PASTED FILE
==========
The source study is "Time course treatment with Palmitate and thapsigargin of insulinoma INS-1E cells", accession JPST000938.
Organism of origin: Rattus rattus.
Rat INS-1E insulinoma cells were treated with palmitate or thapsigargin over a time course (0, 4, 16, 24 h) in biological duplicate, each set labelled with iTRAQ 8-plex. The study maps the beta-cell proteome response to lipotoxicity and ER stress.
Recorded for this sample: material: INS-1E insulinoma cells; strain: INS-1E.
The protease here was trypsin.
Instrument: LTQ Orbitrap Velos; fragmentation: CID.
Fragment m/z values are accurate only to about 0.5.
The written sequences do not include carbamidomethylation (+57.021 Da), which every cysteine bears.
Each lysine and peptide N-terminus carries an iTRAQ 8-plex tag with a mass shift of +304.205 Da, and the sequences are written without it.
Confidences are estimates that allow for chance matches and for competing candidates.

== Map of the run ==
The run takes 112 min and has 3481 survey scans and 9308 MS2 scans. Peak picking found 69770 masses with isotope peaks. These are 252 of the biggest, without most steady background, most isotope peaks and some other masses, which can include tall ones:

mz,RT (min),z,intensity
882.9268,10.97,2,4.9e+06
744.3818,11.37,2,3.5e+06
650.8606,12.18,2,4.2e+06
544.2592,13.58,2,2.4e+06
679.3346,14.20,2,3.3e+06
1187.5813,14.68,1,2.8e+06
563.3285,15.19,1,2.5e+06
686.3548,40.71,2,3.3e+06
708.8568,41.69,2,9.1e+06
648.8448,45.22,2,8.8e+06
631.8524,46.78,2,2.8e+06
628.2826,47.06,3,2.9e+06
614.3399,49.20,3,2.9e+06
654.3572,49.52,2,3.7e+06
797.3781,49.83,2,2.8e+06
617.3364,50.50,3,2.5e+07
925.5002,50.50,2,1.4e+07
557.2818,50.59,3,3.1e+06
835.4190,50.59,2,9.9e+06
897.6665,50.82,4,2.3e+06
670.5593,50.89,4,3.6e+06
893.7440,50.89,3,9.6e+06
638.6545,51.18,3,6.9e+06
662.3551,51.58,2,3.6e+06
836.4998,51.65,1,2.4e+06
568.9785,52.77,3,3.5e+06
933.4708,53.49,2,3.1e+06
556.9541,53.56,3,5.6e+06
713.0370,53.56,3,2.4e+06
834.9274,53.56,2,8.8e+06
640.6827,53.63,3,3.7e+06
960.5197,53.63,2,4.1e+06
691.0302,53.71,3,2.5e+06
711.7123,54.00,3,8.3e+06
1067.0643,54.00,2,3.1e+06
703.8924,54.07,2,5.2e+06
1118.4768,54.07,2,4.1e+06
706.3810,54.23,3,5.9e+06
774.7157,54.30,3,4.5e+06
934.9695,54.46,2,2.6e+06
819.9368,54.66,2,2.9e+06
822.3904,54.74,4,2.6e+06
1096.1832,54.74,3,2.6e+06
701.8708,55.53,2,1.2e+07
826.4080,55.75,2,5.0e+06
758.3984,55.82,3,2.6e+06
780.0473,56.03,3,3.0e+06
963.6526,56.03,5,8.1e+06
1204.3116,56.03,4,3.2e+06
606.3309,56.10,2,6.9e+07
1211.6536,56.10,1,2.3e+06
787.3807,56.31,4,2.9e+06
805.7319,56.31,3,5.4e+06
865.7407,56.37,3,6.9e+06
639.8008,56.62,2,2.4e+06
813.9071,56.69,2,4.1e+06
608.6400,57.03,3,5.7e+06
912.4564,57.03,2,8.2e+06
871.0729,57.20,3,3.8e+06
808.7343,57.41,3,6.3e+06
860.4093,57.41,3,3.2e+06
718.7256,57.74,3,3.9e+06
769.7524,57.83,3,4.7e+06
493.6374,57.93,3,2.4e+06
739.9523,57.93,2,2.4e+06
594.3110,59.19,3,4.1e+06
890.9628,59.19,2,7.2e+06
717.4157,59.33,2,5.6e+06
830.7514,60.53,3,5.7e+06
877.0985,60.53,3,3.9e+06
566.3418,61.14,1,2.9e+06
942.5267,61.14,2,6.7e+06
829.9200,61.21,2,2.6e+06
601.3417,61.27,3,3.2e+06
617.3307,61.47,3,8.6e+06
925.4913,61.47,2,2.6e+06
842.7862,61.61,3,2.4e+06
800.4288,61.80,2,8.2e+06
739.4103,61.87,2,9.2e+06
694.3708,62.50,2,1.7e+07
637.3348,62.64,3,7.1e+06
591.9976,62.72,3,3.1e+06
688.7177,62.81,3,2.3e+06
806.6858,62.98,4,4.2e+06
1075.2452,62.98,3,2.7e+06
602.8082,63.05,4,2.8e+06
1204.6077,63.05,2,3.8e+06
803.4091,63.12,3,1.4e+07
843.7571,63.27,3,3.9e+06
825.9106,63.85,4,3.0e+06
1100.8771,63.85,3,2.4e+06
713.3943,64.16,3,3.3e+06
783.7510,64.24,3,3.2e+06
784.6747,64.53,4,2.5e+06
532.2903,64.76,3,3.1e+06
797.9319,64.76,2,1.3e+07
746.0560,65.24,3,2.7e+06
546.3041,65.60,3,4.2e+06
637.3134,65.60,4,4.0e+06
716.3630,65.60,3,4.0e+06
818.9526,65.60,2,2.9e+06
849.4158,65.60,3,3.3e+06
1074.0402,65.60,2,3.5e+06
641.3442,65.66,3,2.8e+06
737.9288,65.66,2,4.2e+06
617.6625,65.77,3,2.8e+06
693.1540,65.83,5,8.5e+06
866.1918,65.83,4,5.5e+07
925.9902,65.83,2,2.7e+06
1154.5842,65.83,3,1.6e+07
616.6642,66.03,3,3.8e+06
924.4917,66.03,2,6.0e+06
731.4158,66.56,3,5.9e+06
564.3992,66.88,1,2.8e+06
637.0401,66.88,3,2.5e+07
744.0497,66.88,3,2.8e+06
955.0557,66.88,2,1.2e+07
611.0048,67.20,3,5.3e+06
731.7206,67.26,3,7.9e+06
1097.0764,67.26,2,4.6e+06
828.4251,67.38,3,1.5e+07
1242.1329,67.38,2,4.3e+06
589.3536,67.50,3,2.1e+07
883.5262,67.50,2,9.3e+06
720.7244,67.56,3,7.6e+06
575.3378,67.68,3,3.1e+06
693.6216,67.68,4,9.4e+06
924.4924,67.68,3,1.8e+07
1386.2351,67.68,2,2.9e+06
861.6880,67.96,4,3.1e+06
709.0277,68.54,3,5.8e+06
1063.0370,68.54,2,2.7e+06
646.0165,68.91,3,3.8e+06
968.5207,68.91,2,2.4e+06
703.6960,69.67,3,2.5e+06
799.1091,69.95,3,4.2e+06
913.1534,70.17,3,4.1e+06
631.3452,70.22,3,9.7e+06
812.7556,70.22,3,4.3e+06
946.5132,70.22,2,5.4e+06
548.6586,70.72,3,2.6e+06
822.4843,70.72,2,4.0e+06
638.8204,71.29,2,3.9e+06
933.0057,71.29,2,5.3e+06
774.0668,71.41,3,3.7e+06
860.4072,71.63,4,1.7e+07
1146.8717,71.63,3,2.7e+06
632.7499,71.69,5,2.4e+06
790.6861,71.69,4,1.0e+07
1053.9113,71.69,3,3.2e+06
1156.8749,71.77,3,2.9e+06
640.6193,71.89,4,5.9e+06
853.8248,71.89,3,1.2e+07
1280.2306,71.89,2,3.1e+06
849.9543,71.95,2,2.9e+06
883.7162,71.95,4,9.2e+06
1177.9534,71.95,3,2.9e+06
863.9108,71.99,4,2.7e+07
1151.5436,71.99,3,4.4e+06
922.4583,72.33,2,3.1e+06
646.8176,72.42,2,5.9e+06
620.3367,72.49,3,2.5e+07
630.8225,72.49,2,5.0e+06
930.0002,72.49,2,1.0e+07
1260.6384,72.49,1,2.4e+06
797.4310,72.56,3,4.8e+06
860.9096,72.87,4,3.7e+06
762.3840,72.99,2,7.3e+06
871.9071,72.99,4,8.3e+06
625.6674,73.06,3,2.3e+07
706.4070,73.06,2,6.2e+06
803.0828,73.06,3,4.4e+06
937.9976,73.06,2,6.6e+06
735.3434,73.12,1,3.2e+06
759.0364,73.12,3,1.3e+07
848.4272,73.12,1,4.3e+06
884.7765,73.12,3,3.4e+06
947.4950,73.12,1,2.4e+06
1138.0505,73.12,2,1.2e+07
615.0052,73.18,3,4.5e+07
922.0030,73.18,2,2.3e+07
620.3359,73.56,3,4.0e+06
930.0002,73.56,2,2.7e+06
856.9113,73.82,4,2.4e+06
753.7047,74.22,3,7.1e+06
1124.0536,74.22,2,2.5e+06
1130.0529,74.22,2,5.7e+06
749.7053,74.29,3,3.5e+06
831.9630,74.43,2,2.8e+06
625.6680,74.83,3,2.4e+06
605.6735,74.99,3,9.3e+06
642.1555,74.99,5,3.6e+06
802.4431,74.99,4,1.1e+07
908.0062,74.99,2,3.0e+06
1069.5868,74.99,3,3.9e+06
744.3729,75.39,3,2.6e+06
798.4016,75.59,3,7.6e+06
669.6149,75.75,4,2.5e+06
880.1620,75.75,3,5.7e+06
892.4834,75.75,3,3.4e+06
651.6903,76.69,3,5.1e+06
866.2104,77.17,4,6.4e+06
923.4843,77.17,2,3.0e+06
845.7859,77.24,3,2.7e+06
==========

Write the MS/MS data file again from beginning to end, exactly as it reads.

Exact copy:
The source study is "Time course treatment with Palmitate and thapsigargin of insulinoma INS-1E cells", accession JPST000938.
Organism of origin: Rattus rattus.
Rat INS-1E insulinoma cells were treated with palmitate or thapsigargin over a time course (0, 4, 16, 24 h) in biological duplicate, each set labelled with iTRAQ 8-plex. The study maps the beta-cell proteome response to lipotoxicity and ER stress.
Recorded for this sample: material: INS-1E insulinoma cells; strain: INS-1E.
The protease here was trypsin.
Instrument: LTQ Orbitrap Velos; fragmentation: CID.
Fragment m/z values are accurate only to about 0.5.
The written sequences do not include carbamidomethylation (+57.021 Da), which every cysteine bears.
Each lysine and peptide N-terminus carries an iTRAQ 8-plex tag with a mass shift of +304.205 Da, and the sequences are written without it.
Confidences are estimates that allow for chance matches and for competing candidates.

== Map of the run ==
The run takes 112 min and has 3481 survey scans and 9308 MS2 scans. Peak picking found 69770 masses with isotope peaks. These are 252 of the biggest, without most steady background, most isotope peaks and some other masses, which can include tall ones:

mz,RT (min),z,intensity
882.9268,10.97,2,4.9e+06
744.3818,11.37,2,3.5e+06
650.8606,12.18,2,4.2e+06
544.2592,13.58,2,2.4e+06
679.3346,14.20,2,3.3e+06
1187.5813,14.68,1,2.8e+06
563.3285,15.19,1,2.5e+06
686.3548,40.71,2,3.3e+06
708.8568,41.69,2,9.1e+06
648.8448,45.22,2,8.8e+06
631.8524,46.78,2,2.8e+06
628.2826,47.06,3,2.9e+06
614.3399,49.20,3,2.9e+06
654.3572,49.52,2,3.7e+06
797.3781,49.83,2,2.8e+06
617.3364,50.50,3,2.5e+07
925.5002,50.50,2,1.4e+07
557.2818,50.59,3,3.1e+06
835.4190,50.59,2,9.9e+06
897.6665,50.82,4,2.3e+06
670.5593,50.89,4,3.6e+06
893.7440,50.89,3,9.6e+06
638.6545,51.18,3,6.9e+06
662.3551,51.58,2,3.6e+06
836.4998,51.65,1,2.4e+06
568.9785,52.77,3,3.5e+06
933.4708,53.49,2,3.1e+06
556.9541,53.56,3,5.6e+06
713.0370,53.56,3,2.4e+06
834.9274,53.56,2,8.8e+06
640.6827,53.63,3,3.7e+06
960.5197,53.63,2,4.1e+06
691.0302,53.71,3,2.5e+06
711.7123,54.00,3,8.3e+06
1067.0643,54.00,2,3.1e+06
703.8924,54.07,2,5.2e+06
1118.4768,54.07,2,4.1e+06
706.3810,54.23,3,5.9e+06
774.7157,54.30,3,4.5e+06
934.9695,54.46,2,2.6e+06
819.9368,54.66,2,2.9e+06
822.3904,54.74,4,2.6e+06
1096.1832,54.74,3,2.6e+06
701.8708,55.53,2,1.2e+07
826.4080,55.75,2,5.0e+06
758.3984,55.82,3,2.6e+06
780.0473,56.03,3,3.0e+06
963.6526,56.03,5,8.1e+06
1204.3116,56.03,4,3.2e+06
606.3309,56.10,2,6.9e+07
1211.6536,56.10,1,2.3e+06
787.3807,56.31,4,2.9e+06
805.7319,56.31,3,5.4e+06
865.7407,56.37,3,6.9e+06
639.8008,56.62,2,2.4e+06
813.9071,56.69,2,4.1e+06
608.6400,57.03,3,5.7e+06
912.4564,57.03,2,8.2e+06
871.0729,57.20,3,3.8e+06
808.7343,57.41,3,6.3e+06
860.4093,57.41,3,3.2e+06
718.7256,57.74,3,3.9e+06
769.7524,57.83,3,4.7e+06
493.6374,57.93,3,2.4e+06
739.9523,57.93,2,2.4e+06
594.3110,59.19,3,4.1e+06
890.9628,59.19,2,7.2e+06
717.4157,59.33,2,5.6e+06
830.7514,60.53,3,5.7e+06
877.0985,60.53,3,3.9e+06
566.3418,61.14,1,2.9e+06
942.5267,61.14,2,6.7e+06
829.9200,61.21,2,2.6e+06
601.3417,61.27,3,3.2e+06
617.3307,61.47,3,8.6e+06
925.4913,61.47,2,2.6e+06
842.7862,61.61,3,2.4e+06
800.4288,61.80,2,8.2e+06
739.4103,61.87,2,9.2e+06
694.3708,62.50,2,1.7e+07
637.3348,62.64,3,7.1e+06
591.9976,62.72,3,3.1e+06
688.7177,62.81,3,2.3e+06
806.6858,62.98,4,4.2e+06
1075.2452,62.98,3,2.7e+06
602.8082,63.05,4,2.8e+06
1204.6077,63.05,2,3.8e+06
803.4091,63.12,3,1.4e+07
843.7571,63.27,3,3.9e+06
825.9106,63.85,4,3.0e+06
1100.8771,63.85,3,2.4e+06
713.3943,64.16,3,3.3e+06
783.7510,64.24,3,3.2e+06
784.6747,64.53,4,2.5e+06
532.2903,64.76,3,3.1e+06
797.9319,64.76,2,1.3e+07
746.0560,65.24,3,2.7e+06
546.3041,65.60,3,4.2e+06
637.3134,65.60,4,4.0e+06
716.3630,65.60,3,4.0e+06
818.9526,65.60,2,2.9e+06
849.4158,65.60,3,3.3e+06
1074.0402,65.60,2,3.5e+06
641.3442,65.66,3,2.8e+06
737.9288,65.66,2,4.2e+06
617.6625,65.77,3,2.8e+06
693.1540,65.83,5,8.5e+06
866.1918,65.83,4,5.5e+07
925.9902,65.83,2,2.7e+06
1154.5842,65.83,3,1.6e+07
616.6642,66.03,3,3.8e+06
924.4917,66.03,2,6.0e+06
731.4158,66.56,3,5.9e+06
564.3992,66.88,1,2.8e+06
637.0401,66.88,3,2.5e+07
744.0497,66.88,3,2.8e+06
955.0557,66.88,2,1.2e+07
611.0048,67.20,3,5.3e+06
731.7206,67.26,3,7.9e+06
1097.0764,67.26,2,4.6e+06
828.4251,67.38,3,1.5e+07
1242.1329,67.38,2,4.3e+06
589.3536,67.50,3,2.1e+07
883.5262,67.50,2,9.3e+06
720.7244,67.56,3,7.6e+06
575.3378,67.68,3,3.1e+06
693.6216,67.68,4,9.4e+06
924.4924,67.68,3,1.8e+07
1386.2351,67.68,2,2.9e+06
861.6880,67.96,4,3.1e+06
709.0277,68.54,3,5.8e+06
1063.0370,68.54,2,2.7e+06
646.0165,68.91,3,3.8e+06
968.5207,68.91,2,2.4e+06
703.6960,69.67,3,2.5e+06
799.1091,69.95,3,4.2e+06
913.1534,70.17,3,4.1e+06
631.3452,70.22,3,9.7e+06
812.7556,70.22,3,4.3e+06
946.5132,70.22,2,5.4e+06
548.6586,70.72,3,2.6e+06
822.4843,70.72,2,4.0e+06
638.8204,71.29,2,3.9e+06
933.0057,71.29,2,5.3e+06
774.0668,71.41,3,3.7e+06
860.4072,71.63,4,1.7e+07
1146.8717,71.63,3,2.7e+06
632.7499,71.69,5,2.4e+06
790.6861,71.69,4,1.0e+07
1053.9113,71.69,3,3.2e+06
1156.8749,71.77,3,2.9e+06
640.6193,71.89,4,5.9e+06
853.8248,71.89,3,1.2e+07
1280.2306,71.89,2,3.1e+06
849.9543,71.95,2,2.9e+06
883.7162,71.95,4,9.2e+06
1177.9534,71.95,3,2.9e+06
863.9108,71.99,4,2.7e+07
1151.5436,71.99,3,4.4e+06
922.4583,72.33,2,3.1e+06
646.8176,72.42,2,5.9e+06
620.3367,72.49,3,2.5e+07
630.8225,72.49,2,5.0e+06
930.0002,72.49,2,1.0e+07
1260.6384,72.49,1,2.4e+06
797.4310,72.56,3,4.8e+06
860.9096,72.87,4,3.7e+06
762.3840,72.99,2,7.3e+06
871.9071,72.99,4,8.3e+06
625.6674,73.06,3,2.3e+07
706.4070,73.06,2,6.2e+06
803.0828,73.06,3,4.4e+06
937.9976,73.06,2,6.6e+06
735.3434,73.12,1,3.2e+06
759.0364,73.12,3,1.3e+07
848.4272,73.12,1,4.3e+06
884.7765,73.12,3,3.4e+06
947.4950,73.12,1,2.4e+06
1138.0505,73.12,2,1.2e+07
615.0052,73.18,3,4.5e+07
922.0030,73.18,2,2.3e+07
620.3359,73.56,3,4.0e+06
930.0002,73.56,2,2.7e+06
856.9113,73.82,4,2.4e+06
753.7047,74.22,3,7.1e+06
1124.0536,74.22,2,2.5e+06
1130.0529,74.22,2,5.7e+06
749.7053,74.29,3,3.5e+06
831.9630,74.43,2,2.8e+06
625.6680,74.83,3,2.4e+06
605.6735,74.99,3,9.3e+06
642.1555,74.99,5,3.6e+06
802.4431,74.99,4,1.1e+07
908.0062,74.99,2,3.0e+06
1069.5868,74.99,3,3.9e+06
744.3729,75.39,3,2.6e+06
798.4016,75.59,3,7.6e+06
669.6149,75.75,4,2.5e+06
880.1620,75.75,3,5.7e+06
892.4834,75.75,3,3.4e+06
651.6903,76.69,3,5.1e+06
866.2104,77.17,4,6.4e+06
923.4843,77.17,2,3.0e+06
845.7859,77.24,3,2.7e+06